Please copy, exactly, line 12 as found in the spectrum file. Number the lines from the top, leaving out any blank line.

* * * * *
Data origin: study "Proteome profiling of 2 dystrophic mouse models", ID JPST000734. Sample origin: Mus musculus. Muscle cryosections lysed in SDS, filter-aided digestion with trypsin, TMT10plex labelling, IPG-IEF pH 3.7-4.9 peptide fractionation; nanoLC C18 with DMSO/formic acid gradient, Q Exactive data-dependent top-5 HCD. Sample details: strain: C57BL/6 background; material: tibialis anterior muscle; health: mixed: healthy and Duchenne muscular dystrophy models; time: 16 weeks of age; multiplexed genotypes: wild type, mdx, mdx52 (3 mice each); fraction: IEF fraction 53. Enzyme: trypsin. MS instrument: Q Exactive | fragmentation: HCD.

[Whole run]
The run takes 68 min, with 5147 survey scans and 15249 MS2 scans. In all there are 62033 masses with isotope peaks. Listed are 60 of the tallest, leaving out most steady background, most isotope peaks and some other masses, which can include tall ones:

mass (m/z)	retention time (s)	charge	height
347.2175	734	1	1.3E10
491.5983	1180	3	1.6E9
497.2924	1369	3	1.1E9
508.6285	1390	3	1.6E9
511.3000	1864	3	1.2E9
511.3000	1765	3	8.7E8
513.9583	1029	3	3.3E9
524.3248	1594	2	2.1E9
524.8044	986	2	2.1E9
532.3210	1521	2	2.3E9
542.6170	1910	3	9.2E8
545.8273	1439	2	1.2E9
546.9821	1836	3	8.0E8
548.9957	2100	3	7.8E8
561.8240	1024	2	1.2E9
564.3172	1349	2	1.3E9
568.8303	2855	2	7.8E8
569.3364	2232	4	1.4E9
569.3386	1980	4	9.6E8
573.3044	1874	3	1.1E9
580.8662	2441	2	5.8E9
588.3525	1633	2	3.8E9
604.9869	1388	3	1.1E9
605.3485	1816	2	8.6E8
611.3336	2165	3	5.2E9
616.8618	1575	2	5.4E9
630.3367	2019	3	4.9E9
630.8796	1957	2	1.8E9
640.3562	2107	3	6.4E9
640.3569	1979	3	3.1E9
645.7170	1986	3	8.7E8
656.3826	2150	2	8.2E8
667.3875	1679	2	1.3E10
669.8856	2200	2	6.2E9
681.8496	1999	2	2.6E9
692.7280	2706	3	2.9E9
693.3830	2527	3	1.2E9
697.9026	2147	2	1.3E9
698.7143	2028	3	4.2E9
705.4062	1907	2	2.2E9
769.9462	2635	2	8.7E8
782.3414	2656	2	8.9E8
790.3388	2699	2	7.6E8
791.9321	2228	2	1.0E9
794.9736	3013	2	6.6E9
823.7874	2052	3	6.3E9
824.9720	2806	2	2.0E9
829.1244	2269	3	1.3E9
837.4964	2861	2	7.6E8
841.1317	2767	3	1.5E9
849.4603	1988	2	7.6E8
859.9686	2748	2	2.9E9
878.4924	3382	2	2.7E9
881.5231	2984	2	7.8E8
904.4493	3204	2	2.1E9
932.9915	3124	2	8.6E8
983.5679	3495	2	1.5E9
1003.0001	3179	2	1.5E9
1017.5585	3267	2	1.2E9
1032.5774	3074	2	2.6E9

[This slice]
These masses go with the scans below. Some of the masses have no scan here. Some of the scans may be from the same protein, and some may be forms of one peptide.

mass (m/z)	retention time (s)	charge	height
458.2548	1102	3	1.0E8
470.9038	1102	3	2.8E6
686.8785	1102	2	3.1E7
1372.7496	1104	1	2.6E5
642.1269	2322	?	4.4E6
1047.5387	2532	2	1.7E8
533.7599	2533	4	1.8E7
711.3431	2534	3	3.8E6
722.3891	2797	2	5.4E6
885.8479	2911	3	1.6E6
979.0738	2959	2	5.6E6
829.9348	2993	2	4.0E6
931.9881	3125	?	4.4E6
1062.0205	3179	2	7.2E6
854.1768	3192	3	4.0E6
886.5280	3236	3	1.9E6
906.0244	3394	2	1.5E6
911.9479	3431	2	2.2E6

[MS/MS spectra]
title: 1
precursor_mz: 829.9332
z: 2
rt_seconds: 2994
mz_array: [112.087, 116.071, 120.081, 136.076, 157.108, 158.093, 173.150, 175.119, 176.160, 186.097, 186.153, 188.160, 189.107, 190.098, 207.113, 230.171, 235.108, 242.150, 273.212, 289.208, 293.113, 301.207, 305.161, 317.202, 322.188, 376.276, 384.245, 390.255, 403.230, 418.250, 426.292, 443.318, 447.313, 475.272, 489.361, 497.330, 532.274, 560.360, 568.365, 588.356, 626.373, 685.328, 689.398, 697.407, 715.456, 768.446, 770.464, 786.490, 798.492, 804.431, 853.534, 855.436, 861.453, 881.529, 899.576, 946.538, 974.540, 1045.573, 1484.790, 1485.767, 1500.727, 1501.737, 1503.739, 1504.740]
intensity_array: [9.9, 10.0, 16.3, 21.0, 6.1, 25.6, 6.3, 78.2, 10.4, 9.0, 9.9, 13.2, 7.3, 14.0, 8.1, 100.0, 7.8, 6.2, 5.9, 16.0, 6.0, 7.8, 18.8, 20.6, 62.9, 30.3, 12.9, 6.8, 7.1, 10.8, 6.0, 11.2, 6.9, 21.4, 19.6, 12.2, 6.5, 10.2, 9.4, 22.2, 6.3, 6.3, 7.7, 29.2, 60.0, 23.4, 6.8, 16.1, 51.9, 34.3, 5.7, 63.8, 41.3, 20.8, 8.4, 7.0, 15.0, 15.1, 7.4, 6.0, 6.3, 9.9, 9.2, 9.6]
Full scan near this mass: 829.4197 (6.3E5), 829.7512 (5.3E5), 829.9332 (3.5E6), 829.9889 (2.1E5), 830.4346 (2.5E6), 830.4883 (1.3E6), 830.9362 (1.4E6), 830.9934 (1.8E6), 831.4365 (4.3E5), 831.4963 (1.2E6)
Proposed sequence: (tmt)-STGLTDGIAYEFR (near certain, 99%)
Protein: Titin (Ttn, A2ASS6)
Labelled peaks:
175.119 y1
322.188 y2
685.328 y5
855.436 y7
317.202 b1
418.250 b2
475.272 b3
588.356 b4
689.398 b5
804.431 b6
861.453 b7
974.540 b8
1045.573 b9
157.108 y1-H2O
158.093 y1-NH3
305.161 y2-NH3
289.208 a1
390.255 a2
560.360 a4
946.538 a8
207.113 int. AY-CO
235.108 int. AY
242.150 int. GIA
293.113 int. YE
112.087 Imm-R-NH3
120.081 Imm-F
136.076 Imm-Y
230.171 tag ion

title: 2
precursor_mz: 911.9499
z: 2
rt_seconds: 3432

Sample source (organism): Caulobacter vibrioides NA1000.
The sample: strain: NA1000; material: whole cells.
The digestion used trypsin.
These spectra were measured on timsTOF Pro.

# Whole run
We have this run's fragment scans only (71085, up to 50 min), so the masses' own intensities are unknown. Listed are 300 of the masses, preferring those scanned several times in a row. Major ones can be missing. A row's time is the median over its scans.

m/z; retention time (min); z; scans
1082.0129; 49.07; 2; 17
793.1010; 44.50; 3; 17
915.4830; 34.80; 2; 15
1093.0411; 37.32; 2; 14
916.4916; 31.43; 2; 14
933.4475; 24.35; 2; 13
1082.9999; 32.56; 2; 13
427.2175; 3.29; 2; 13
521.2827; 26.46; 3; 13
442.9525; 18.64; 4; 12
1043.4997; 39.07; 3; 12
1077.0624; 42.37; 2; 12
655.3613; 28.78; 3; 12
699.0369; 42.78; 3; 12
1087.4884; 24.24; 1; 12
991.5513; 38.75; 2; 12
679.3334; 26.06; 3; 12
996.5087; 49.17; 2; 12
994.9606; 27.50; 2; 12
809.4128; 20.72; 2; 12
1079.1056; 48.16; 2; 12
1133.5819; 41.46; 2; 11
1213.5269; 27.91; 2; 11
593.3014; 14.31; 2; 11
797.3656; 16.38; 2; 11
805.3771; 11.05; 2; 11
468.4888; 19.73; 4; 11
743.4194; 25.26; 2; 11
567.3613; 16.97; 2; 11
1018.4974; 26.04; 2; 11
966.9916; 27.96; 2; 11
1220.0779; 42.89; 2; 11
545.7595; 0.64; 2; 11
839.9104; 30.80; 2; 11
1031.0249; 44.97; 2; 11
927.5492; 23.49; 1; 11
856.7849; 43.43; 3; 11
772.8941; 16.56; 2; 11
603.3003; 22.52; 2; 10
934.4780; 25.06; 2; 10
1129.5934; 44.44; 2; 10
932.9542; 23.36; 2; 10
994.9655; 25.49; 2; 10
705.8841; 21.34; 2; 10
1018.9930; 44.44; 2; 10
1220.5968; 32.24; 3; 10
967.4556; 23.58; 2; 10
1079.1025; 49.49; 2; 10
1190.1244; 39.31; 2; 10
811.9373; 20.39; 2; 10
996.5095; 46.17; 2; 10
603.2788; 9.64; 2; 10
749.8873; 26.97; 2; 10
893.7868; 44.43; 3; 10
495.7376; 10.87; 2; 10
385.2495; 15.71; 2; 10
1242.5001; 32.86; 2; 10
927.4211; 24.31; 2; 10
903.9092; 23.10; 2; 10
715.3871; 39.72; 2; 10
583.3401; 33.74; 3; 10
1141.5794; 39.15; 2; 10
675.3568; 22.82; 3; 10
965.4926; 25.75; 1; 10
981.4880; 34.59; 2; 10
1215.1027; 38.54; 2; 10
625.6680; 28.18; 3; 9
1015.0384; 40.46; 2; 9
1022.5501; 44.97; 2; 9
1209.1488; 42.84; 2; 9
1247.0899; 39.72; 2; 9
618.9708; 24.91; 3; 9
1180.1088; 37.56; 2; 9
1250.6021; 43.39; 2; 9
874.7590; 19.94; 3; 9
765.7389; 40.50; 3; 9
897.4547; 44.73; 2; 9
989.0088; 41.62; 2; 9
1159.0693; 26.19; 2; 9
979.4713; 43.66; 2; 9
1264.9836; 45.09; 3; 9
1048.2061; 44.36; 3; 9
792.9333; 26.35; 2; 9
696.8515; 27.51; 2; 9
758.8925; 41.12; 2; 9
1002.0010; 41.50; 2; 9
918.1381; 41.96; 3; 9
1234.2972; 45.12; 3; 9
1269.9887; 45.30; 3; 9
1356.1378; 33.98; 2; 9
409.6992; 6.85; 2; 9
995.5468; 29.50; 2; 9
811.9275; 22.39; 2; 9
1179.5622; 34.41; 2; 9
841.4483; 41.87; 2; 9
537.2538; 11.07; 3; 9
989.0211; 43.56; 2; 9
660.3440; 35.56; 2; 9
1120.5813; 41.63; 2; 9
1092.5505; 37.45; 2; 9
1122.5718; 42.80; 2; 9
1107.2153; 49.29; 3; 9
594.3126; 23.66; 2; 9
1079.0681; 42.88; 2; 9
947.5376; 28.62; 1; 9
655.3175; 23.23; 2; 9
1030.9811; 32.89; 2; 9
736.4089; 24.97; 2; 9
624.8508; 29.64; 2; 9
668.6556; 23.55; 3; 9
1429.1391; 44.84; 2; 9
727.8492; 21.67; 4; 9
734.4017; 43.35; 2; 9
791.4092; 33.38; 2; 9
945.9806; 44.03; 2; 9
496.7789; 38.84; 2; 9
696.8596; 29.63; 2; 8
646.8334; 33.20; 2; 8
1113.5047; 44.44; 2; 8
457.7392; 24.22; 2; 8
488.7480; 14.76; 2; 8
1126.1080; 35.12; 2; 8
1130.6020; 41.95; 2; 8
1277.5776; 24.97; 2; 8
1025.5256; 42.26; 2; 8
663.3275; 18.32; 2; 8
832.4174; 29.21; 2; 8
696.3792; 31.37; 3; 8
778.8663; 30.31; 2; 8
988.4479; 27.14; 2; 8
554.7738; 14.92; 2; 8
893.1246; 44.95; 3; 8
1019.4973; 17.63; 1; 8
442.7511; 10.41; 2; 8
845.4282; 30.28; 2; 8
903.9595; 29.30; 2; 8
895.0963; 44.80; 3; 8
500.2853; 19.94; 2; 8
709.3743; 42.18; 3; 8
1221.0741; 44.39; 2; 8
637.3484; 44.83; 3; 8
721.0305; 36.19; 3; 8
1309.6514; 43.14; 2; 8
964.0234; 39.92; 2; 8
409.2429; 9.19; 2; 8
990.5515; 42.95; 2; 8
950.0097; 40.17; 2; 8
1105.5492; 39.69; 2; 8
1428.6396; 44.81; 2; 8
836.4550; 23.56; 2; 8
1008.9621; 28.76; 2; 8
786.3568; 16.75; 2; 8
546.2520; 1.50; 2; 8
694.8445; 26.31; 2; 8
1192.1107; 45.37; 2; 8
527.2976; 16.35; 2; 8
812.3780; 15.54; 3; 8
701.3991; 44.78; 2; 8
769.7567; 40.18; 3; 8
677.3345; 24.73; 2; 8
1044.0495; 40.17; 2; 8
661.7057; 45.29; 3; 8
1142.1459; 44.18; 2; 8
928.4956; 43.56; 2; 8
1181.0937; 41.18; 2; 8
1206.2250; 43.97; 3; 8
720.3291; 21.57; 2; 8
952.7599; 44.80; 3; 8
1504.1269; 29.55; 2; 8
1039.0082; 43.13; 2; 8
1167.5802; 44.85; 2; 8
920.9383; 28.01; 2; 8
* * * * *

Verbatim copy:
524.3248	1594	2	2.1E9